People with high EQ can manage themselves and their daily tasks.  For instance, if you realise that you are feeling stressed, you could take steps to relieve the cause or (depending on your job) rearrange your day to leave more complicated or arduous tasks to a better time. This in turn could improve your productivity. As such, emotional intelligence allows you to strengthen your inner resilience. Emotionally intelligent people also know how to help others settle down and focus as their skills allow them to solve problems and manage conflict more efficiently. Consequently, they are more productive and help others to be the same.

5. Increased Performance

EQ is a critical factor that sets high performers apart from the average ones, as it allows them to focus their energy in one direction achieving incredible results. It’s the strongest predictor of performance as compared to other workplace skills and, according to a study, 90 per cent of top star performers are also high in emotional intelligence. Only 20 per cent of below-average performers are high in emotional intelligence, meaning it’s not necessary to have a high EQ to be one of the top performers, but with lower EQ, the chances are less.

6. Higher Reward

Research shows that the road to higher income relies on the quality of your relationships. People earn more money as they become more emotionally intelligent. The study shows that people with high emotional intelligence earn an average of $29,000 more annually than those with less emotional intelligence. These results hold for each industry, with people at all levels, and in every region of the world. The equation couldn’t be simpler; improve your EQ and improve your chances of earning more money.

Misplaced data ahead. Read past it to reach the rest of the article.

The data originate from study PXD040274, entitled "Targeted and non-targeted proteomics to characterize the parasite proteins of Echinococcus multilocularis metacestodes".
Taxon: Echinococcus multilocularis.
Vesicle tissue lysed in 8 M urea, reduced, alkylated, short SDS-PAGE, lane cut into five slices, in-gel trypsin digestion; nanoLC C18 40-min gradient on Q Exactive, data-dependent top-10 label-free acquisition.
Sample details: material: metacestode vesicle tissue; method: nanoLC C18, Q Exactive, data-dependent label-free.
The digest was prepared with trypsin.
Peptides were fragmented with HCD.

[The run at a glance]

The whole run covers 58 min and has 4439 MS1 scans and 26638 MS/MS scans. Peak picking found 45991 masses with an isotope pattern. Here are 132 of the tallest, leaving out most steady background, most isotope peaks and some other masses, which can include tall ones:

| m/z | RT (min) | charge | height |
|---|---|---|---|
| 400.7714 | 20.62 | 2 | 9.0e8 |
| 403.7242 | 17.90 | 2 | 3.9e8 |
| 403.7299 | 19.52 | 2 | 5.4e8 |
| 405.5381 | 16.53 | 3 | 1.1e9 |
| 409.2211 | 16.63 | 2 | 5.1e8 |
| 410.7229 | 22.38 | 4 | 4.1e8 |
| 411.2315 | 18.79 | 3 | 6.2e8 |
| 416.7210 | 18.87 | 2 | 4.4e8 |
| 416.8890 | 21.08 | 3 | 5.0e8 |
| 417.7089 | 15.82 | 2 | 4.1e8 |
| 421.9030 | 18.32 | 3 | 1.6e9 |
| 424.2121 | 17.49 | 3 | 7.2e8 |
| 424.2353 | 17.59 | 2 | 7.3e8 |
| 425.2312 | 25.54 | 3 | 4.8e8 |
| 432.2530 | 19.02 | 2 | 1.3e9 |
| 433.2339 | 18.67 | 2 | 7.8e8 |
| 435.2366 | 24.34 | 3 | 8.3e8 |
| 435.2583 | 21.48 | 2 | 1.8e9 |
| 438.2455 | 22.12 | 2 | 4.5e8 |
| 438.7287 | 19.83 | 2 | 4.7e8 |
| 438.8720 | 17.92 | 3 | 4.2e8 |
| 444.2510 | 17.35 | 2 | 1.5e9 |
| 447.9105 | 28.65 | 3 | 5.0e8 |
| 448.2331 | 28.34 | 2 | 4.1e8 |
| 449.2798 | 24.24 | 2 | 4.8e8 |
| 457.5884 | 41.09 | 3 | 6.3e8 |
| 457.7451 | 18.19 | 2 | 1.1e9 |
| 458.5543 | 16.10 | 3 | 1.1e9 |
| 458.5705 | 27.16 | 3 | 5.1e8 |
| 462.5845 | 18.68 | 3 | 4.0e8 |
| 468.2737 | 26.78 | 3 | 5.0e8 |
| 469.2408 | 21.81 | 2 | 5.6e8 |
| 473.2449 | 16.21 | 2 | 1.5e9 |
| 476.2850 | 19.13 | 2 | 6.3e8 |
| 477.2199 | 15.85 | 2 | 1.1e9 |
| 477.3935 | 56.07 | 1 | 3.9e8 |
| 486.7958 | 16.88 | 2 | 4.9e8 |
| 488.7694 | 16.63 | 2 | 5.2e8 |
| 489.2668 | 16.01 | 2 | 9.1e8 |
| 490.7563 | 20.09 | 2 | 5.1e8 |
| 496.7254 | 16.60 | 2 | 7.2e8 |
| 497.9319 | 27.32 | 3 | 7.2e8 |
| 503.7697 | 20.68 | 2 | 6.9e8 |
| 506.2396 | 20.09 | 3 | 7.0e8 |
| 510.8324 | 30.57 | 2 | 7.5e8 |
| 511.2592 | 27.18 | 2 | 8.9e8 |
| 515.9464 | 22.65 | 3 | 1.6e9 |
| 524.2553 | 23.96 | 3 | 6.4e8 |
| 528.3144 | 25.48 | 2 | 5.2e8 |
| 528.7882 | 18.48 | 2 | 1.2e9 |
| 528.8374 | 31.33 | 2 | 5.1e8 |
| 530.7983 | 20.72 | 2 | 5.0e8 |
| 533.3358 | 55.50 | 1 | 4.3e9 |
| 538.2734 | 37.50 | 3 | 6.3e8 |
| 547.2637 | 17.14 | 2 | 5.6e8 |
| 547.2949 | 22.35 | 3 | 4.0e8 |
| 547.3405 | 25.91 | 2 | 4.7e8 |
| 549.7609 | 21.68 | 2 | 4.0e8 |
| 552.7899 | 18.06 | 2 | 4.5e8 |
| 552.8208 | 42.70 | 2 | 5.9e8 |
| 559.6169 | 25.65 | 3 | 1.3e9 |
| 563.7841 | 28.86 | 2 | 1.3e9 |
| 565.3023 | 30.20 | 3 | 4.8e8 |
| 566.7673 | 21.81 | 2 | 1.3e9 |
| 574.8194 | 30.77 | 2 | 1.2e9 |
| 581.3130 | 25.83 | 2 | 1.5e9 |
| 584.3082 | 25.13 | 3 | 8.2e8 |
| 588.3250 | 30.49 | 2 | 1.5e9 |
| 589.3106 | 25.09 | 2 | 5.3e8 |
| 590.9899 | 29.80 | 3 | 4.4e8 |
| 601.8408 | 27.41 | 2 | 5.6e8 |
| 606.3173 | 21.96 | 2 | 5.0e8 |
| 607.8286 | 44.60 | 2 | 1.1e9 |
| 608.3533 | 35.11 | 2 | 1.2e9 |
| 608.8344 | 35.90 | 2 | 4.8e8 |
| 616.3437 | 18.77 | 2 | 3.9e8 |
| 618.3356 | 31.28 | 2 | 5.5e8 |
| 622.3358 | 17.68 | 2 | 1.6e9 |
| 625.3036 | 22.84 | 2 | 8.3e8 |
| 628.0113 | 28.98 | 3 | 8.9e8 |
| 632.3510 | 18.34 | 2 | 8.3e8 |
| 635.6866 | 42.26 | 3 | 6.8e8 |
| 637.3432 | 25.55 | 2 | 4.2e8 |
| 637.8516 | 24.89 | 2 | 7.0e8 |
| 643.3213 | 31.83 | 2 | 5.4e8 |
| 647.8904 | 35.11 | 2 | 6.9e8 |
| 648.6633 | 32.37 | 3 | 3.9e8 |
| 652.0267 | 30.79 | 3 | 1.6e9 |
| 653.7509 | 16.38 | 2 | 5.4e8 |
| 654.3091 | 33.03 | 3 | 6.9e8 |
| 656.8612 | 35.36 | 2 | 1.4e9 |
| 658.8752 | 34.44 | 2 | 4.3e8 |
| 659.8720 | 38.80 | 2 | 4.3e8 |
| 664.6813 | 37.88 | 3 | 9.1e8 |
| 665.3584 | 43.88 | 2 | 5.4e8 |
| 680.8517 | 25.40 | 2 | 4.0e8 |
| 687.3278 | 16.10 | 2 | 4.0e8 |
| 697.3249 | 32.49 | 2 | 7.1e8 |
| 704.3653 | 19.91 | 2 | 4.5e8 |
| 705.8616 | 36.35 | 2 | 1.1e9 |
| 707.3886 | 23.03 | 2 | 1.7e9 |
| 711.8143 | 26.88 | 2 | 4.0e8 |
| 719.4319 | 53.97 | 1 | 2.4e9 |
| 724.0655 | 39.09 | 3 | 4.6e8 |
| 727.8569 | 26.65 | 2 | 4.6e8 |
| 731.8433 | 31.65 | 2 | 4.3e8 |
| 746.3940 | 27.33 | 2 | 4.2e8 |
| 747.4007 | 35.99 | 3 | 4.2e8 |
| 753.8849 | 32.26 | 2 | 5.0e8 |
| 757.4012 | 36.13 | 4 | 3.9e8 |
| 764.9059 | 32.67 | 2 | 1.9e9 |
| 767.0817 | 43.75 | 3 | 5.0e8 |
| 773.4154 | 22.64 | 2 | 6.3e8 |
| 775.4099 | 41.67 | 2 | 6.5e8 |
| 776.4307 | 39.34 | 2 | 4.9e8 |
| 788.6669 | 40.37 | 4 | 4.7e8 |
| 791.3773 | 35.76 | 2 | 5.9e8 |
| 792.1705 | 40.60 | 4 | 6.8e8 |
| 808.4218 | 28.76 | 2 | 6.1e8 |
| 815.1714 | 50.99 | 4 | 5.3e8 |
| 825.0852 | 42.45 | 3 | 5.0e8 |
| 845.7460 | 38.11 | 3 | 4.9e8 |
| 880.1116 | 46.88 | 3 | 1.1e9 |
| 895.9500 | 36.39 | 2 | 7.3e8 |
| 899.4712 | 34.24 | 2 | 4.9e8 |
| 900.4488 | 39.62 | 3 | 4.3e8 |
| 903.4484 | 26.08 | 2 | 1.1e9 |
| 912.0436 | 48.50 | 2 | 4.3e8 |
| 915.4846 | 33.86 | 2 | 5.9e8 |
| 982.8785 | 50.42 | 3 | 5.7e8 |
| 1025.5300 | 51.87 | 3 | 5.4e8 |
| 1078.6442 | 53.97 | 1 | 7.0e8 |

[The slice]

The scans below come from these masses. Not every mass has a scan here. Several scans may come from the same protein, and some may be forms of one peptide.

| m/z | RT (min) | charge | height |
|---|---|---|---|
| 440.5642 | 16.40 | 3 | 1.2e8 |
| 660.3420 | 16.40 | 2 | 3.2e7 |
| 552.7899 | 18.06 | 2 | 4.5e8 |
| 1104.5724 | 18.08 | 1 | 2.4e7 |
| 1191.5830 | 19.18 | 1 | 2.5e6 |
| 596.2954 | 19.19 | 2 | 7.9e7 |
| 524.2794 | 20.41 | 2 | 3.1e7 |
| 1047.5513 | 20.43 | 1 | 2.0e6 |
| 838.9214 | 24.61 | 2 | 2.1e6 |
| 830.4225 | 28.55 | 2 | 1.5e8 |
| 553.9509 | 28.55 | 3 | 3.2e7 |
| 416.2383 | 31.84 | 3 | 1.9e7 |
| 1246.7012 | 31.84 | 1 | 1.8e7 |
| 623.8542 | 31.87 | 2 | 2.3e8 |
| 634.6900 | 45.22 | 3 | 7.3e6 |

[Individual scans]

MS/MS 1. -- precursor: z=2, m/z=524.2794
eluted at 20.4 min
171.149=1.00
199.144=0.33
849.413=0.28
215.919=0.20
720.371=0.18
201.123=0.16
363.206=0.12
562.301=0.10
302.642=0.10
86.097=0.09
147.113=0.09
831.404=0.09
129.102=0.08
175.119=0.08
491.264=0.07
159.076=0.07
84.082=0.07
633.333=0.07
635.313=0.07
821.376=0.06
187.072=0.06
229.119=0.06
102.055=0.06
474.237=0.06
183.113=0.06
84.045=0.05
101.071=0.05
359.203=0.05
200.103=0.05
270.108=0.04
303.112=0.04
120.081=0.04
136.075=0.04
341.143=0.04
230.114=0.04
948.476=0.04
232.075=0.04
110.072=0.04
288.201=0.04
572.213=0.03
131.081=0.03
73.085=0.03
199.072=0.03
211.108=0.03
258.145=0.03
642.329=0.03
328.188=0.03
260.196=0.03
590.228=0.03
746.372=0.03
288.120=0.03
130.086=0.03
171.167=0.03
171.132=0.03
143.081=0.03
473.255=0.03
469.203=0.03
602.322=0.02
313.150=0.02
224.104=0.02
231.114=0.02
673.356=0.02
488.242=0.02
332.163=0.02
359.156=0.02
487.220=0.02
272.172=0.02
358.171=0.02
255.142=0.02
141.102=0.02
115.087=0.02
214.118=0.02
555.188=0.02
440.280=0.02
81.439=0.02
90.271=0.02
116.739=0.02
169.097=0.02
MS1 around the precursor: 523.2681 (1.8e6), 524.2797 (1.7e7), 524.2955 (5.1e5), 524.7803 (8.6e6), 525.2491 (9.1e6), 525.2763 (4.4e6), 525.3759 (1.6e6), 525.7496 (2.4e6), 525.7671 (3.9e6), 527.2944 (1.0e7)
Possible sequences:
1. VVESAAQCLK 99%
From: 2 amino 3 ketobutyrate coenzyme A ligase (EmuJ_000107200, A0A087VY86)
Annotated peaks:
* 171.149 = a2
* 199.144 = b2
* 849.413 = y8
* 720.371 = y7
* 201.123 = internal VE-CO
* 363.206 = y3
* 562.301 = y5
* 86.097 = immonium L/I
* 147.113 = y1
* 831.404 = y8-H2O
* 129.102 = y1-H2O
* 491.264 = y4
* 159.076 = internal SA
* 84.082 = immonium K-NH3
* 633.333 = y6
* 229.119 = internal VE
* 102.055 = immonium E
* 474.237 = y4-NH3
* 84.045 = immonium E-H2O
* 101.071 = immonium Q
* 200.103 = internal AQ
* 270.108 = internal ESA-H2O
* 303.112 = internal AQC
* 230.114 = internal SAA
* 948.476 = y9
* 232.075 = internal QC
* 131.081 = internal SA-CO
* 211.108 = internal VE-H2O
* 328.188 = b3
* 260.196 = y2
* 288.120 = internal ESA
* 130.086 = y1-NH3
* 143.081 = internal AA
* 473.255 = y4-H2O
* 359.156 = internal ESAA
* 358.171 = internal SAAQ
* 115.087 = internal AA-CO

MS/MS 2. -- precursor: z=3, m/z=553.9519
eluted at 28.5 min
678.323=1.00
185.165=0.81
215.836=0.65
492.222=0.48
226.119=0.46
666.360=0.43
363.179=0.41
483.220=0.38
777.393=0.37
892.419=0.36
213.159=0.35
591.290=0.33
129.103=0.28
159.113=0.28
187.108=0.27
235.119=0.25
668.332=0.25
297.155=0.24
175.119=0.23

7. Futureproofing Your Career

As the digital age transforms into the age of artificial intelligence, finely tuned Emotional Intelligence will be more important than ever because machine learning will not be able to replicate the most human of qualities: empathy, motivation, leadership, and savvy. Emotional intelligence will be what sets us humans apart from robots and allows us to maximise the value that can be gained from automation.

Emotional intelligence is perfect for helping modern workers deal with periods of stress and leave them with clearer thoughts that can see them focus themselves as they look to advance in their careers.

A high EQ is a desirable trait for employees to demonstrate, especially as it has such a strong correlation to performance within your role. It goes without saying that employers will look out for those who will perform better, in all iterations, so having a high level of EQ could potentially open doors to new roles and opportunities.

The best thing about it is it’s all in your control. You have the power to make these changes today if you want to. Emotional intelligence may be one of the greatest tools you can use for furthering your career.

Emotional Intelligence is one of the subjects we discuss in our Career Labs which provide employees with a dynamic learning environment to build career development skills. Find out more at